For Olympic gold medalist Gil Roberts, a kiss was more than a kiss.
The Court of Arbitration for Sport on Thursday sided with Roberts' defense that he tested positive for a banned substance due to passionate kissing.
Roberts was suspended last May for a positive drug test. That decision was reversed in July 2017 by an arbitrator, who upheld the sprinter's defense that the drug was in his system due to frequent and passionate kissing of his girlfriend.
In Thursday's decision the CAS arbitrators agreed, ruling against the World Anti-Doping Agency's appeal, deeming that it was more likely than not "that the presence of probenecid in the athlete's system resulted from kissing his girlfriend."
"There could have been tongue kissing, but it was more that she kissed me so soon after taking the medicine," Roberts told The New York Times on Thursday.
A professional since 2009, Roberts was part of the United States' 4x400 relay team that won gold at the 2016 Rio Olympics.
In March, he tested positive for a drug called probenecid, and in May, the United States Anti-Doping Agency said Roberts' B sample also tested positive for the masking agent.
The case went to an arbitrator in June.
As part of the evidence, the stepfather of Roberts' girlfriend said she was in India a few weeks before the March test and came down with a sinus infection. A local "chemist" there directed her to take one capsule of Moxylong per day for a period of two weeks.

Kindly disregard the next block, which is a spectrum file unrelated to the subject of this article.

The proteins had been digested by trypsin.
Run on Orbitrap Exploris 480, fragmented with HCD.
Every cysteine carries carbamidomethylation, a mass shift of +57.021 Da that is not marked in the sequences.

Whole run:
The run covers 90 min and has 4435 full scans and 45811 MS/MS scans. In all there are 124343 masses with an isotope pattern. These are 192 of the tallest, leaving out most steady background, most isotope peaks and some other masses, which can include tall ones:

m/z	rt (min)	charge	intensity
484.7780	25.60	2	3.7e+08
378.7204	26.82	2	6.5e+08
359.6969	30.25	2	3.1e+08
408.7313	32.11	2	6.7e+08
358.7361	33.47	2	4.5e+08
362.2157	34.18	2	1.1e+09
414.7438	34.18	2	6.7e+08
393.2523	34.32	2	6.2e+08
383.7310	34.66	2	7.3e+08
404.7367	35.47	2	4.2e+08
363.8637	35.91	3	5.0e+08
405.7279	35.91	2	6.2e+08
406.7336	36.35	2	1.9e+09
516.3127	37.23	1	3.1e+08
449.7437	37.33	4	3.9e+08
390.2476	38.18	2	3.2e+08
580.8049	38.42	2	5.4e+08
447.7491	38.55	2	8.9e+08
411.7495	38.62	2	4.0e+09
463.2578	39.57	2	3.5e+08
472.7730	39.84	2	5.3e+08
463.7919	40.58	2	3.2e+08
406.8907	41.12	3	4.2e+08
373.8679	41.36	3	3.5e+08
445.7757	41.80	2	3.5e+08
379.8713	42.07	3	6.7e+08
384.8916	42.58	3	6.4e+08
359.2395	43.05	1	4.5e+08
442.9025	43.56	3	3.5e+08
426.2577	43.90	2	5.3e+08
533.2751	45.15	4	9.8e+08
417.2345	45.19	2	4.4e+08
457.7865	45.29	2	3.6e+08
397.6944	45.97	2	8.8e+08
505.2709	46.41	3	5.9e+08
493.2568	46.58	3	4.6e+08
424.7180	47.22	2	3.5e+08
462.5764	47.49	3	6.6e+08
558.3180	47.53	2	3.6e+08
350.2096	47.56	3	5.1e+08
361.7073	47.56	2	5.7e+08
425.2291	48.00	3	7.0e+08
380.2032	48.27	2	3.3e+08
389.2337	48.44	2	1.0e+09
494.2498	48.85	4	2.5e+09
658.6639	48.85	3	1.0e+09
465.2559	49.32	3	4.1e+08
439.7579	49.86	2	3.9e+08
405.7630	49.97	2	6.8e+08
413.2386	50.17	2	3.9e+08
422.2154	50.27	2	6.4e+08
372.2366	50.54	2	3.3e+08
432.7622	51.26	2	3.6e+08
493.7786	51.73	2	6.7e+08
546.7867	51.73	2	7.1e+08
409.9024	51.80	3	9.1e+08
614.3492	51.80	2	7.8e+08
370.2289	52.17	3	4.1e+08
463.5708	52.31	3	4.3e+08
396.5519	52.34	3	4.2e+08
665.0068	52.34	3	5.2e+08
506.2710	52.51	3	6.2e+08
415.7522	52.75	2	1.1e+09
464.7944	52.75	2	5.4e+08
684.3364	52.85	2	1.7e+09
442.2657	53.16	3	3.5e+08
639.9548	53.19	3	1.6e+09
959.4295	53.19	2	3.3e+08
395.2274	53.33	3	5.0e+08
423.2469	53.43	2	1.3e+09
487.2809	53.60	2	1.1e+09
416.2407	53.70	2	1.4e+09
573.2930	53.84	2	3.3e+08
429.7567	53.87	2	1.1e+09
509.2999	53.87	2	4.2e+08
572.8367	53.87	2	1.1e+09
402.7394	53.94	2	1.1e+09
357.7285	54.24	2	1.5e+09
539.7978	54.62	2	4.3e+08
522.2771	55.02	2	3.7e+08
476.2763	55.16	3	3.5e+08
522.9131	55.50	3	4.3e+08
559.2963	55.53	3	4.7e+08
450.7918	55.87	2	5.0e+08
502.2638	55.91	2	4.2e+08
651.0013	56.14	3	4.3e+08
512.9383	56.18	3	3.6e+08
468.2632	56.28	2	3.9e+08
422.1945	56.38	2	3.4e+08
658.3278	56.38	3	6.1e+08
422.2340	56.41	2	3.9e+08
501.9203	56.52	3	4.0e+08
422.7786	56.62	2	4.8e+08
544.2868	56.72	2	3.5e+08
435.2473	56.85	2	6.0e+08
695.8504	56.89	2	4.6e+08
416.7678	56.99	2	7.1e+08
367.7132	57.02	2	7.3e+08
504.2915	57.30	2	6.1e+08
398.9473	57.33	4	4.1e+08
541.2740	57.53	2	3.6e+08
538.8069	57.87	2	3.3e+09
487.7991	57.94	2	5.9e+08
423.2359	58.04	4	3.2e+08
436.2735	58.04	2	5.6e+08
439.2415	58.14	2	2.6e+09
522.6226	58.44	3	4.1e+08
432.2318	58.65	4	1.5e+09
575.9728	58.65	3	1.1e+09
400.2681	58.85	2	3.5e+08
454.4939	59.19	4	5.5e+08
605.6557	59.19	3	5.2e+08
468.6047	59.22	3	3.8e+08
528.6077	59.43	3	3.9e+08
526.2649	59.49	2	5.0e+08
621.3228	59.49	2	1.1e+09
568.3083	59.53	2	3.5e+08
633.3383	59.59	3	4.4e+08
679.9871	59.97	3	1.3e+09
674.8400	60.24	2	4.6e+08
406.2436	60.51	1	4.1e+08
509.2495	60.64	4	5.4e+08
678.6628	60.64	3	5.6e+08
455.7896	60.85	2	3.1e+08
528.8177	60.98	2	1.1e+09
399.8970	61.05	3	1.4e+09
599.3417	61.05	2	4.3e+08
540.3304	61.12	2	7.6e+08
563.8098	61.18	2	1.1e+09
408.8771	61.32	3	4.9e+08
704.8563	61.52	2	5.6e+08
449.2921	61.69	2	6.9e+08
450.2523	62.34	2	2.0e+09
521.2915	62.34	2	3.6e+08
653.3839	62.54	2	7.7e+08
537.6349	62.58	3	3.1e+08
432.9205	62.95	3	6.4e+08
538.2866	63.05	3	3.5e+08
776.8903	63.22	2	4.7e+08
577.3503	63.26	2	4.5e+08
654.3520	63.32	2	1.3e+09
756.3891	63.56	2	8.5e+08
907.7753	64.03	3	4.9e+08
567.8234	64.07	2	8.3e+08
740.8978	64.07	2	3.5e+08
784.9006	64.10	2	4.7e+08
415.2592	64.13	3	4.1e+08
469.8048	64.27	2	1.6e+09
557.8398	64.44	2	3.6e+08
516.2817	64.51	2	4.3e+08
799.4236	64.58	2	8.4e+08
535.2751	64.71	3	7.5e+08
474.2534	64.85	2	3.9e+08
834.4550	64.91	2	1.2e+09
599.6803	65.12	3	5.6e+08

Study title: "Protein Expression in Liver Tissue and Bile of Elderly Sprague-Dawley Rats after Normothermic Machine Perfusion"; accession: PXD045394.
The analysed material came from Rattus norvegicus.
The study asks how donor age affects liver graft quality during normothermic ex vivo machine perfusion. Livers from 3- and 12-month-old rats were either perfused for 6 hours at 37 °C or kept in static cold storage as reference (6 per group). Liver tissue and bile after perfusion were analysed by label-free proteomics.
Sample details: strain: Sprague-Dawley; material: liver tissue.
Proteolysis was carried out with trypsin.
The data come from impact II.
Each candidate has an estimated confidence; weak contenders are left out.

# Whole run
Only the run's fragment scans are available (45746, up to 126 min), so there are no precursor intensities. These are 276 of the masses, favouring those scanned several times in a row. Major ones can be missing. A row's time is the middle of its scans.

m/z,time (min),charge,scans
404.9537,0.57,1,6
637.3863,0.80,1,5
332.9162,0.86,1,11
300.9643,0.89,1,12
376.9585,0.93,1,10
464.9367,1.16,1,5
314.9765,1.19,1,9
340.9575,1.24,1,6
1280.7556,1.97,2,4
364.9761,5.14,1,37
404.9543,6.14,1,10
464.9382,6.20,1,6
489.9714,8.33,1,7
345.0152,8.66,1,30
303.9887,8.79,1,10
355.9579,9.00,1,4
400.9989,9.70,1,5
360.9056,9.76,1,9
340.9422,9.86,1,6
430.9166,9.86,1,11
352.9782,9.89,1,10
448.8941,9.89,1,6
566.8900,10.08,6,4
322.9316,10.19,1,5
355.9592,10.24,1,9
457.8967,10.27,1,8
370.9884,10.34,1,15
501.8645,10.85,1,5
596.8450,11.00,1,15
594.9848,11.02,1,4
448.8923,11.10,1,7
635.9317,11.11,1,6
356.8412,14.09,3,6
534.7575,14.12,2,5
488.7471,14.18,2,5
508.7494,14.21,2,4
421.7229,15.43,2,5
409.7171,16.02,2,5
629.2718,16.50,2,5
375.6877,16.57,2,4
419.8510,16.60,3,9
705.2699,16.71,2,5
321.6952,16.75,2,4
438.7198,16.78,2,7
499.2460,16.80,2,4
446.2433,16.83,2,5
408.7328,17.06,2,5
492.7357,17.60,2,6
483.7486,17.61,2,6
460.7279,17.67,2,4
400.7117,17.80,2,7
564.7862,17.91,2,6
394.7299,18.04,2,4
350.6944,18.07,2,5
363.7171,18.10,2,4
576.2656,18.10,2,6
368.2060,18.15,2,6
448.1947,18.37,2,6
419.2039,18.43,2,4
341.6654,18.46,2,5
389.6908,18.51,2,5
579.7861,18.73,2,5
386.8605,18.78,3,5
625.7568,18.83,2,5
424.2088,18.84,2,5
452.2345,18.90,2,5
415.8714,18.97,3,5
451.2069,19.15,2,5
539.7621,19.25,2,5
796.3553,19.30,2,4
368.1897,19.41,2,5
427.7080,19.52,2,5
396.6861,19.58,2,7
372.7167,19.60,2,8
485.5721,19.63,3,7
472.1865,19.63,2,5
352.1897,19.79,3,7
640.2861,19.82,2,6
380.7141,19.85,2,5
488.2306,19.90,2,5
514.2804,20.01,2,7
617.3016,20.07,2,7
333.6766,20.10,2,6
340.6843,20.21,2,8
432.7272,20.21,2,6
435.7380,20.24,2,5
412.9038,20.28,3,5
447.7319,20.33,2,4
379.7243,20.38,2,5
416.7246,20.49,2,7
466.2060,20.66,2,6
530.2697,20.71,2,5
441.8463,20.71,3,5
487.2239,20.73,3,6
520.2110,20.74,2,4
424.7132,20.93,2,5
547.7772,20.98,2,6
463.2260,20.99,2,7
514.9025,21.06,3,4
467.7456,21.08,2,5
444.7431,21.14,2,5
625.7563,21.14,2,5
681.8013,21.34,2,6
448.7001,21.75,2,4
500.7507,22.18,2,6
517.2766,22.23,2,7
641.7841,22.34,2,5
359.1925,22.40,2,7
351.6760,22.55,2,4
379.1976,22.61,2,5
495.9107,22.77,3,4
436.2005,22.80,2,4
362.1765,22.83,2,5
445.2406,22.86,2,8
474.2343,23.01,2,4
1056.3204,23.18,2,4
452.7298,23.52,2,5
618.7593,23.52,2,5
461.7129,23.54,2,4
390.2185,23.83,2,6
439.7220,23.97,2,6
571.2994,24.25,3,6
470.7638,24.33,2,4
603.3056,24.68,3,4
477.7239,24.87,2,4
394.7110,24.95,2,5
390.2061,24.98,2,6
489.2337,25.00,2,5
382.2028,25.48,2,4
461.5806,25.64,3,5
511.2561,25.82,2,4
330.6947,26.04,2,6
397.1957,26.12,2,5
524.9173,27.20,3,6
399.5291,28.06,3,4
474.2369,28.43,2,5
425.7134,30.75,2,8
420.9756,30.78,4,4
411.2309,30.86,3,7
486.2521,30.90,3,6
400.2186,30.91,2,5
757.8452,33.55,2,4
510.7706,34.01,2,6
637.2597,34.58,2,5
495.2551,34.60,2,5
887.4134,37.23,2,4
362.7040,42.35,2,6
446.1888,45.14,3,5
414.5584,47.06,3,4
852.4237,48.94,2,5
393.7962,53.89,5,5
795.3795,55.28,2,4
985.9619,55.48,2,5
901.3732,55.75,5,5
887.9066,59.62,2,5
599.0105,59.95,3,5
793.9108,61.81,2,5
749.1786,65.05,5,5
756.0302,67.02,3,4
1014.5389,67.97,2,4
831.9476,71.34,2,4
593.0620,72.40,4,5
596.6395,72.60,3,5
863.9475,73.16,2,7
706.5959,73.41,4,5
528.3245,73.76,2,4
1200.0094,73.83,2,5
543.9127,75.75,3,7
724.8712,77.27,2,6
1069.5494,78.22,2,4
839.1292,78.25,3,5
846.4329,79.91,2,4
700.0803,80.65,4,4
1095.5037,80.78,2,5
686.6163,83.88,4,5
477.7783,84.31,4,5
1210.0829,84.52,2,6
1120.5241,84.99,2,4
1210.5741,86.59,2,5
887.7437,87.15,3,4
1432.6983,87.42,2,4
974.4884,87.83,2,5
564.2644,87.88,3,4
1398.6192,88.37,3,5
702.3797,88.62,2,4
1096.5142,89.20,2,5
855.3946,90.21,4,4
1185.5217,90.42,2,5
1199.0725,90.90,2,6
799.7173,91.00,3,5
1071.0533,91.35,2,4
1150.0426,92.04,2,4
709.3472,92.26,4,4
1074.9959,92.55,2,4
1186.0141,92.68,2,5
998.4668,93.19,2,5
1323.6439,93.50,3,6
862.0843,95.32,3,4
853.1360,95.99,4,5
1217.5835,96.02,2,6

The woman, Alex Salazar, continued to take the medicine when she returned to the U.S., breaking the capsule apart and pouring its contents into her mouth before swallowing with water. USADA said the sides told the arbitrator that Roberts and Salazar "kissed frequently and passionately" when they were together, including on March 24, when Roberts was initially tested. Salazar ingested the medicine that afternoon, the two kissed after that, and the doping officer arrived three hours later.
Salazar was unsure how many times they kissed between when she took the medicine and when Roberts was tested.
Roberts testified then that he did not know that kissing his girlfriend could lead to a positive test, nor did he know she was taking Moxylong.
"Thus, for Roberts, it must have been like lightning out of a clear blue sky for him to learn that by kissing his girlfriend this time that he was exposing himself to a prohibited substance. Roberts has met his burden of proof," USADA said in its ruling in July.
Similarly, tennis player Richard Gasquet escaped a lengthy doping ban in 2009 when the International Tennis Federation's tribunal panel ruled that he inadvertently took cocaine by kissing a woman in a nightclub.
Gasquet convinced the independent anti-doping tribunal that he ingested cocaine with the kiss with the woman he had just met. The tribunal panel of three lawyers said Gasquet consumed no more than "a grain of salt" of the drug, and a long ban would be an injustice in a case that was "unusual to the point of being probably unique."
Another athlete, Canadian pole-vaulter Shawn Barber, tested positive for cocaine before the Rio Olympics in 2016 following a tryst with a woman he met on Craigslist. The 2015 world champion was permitted to compete in Brazil after it was determined he inadvertently ingested trace amounts of the banned substance through kissing.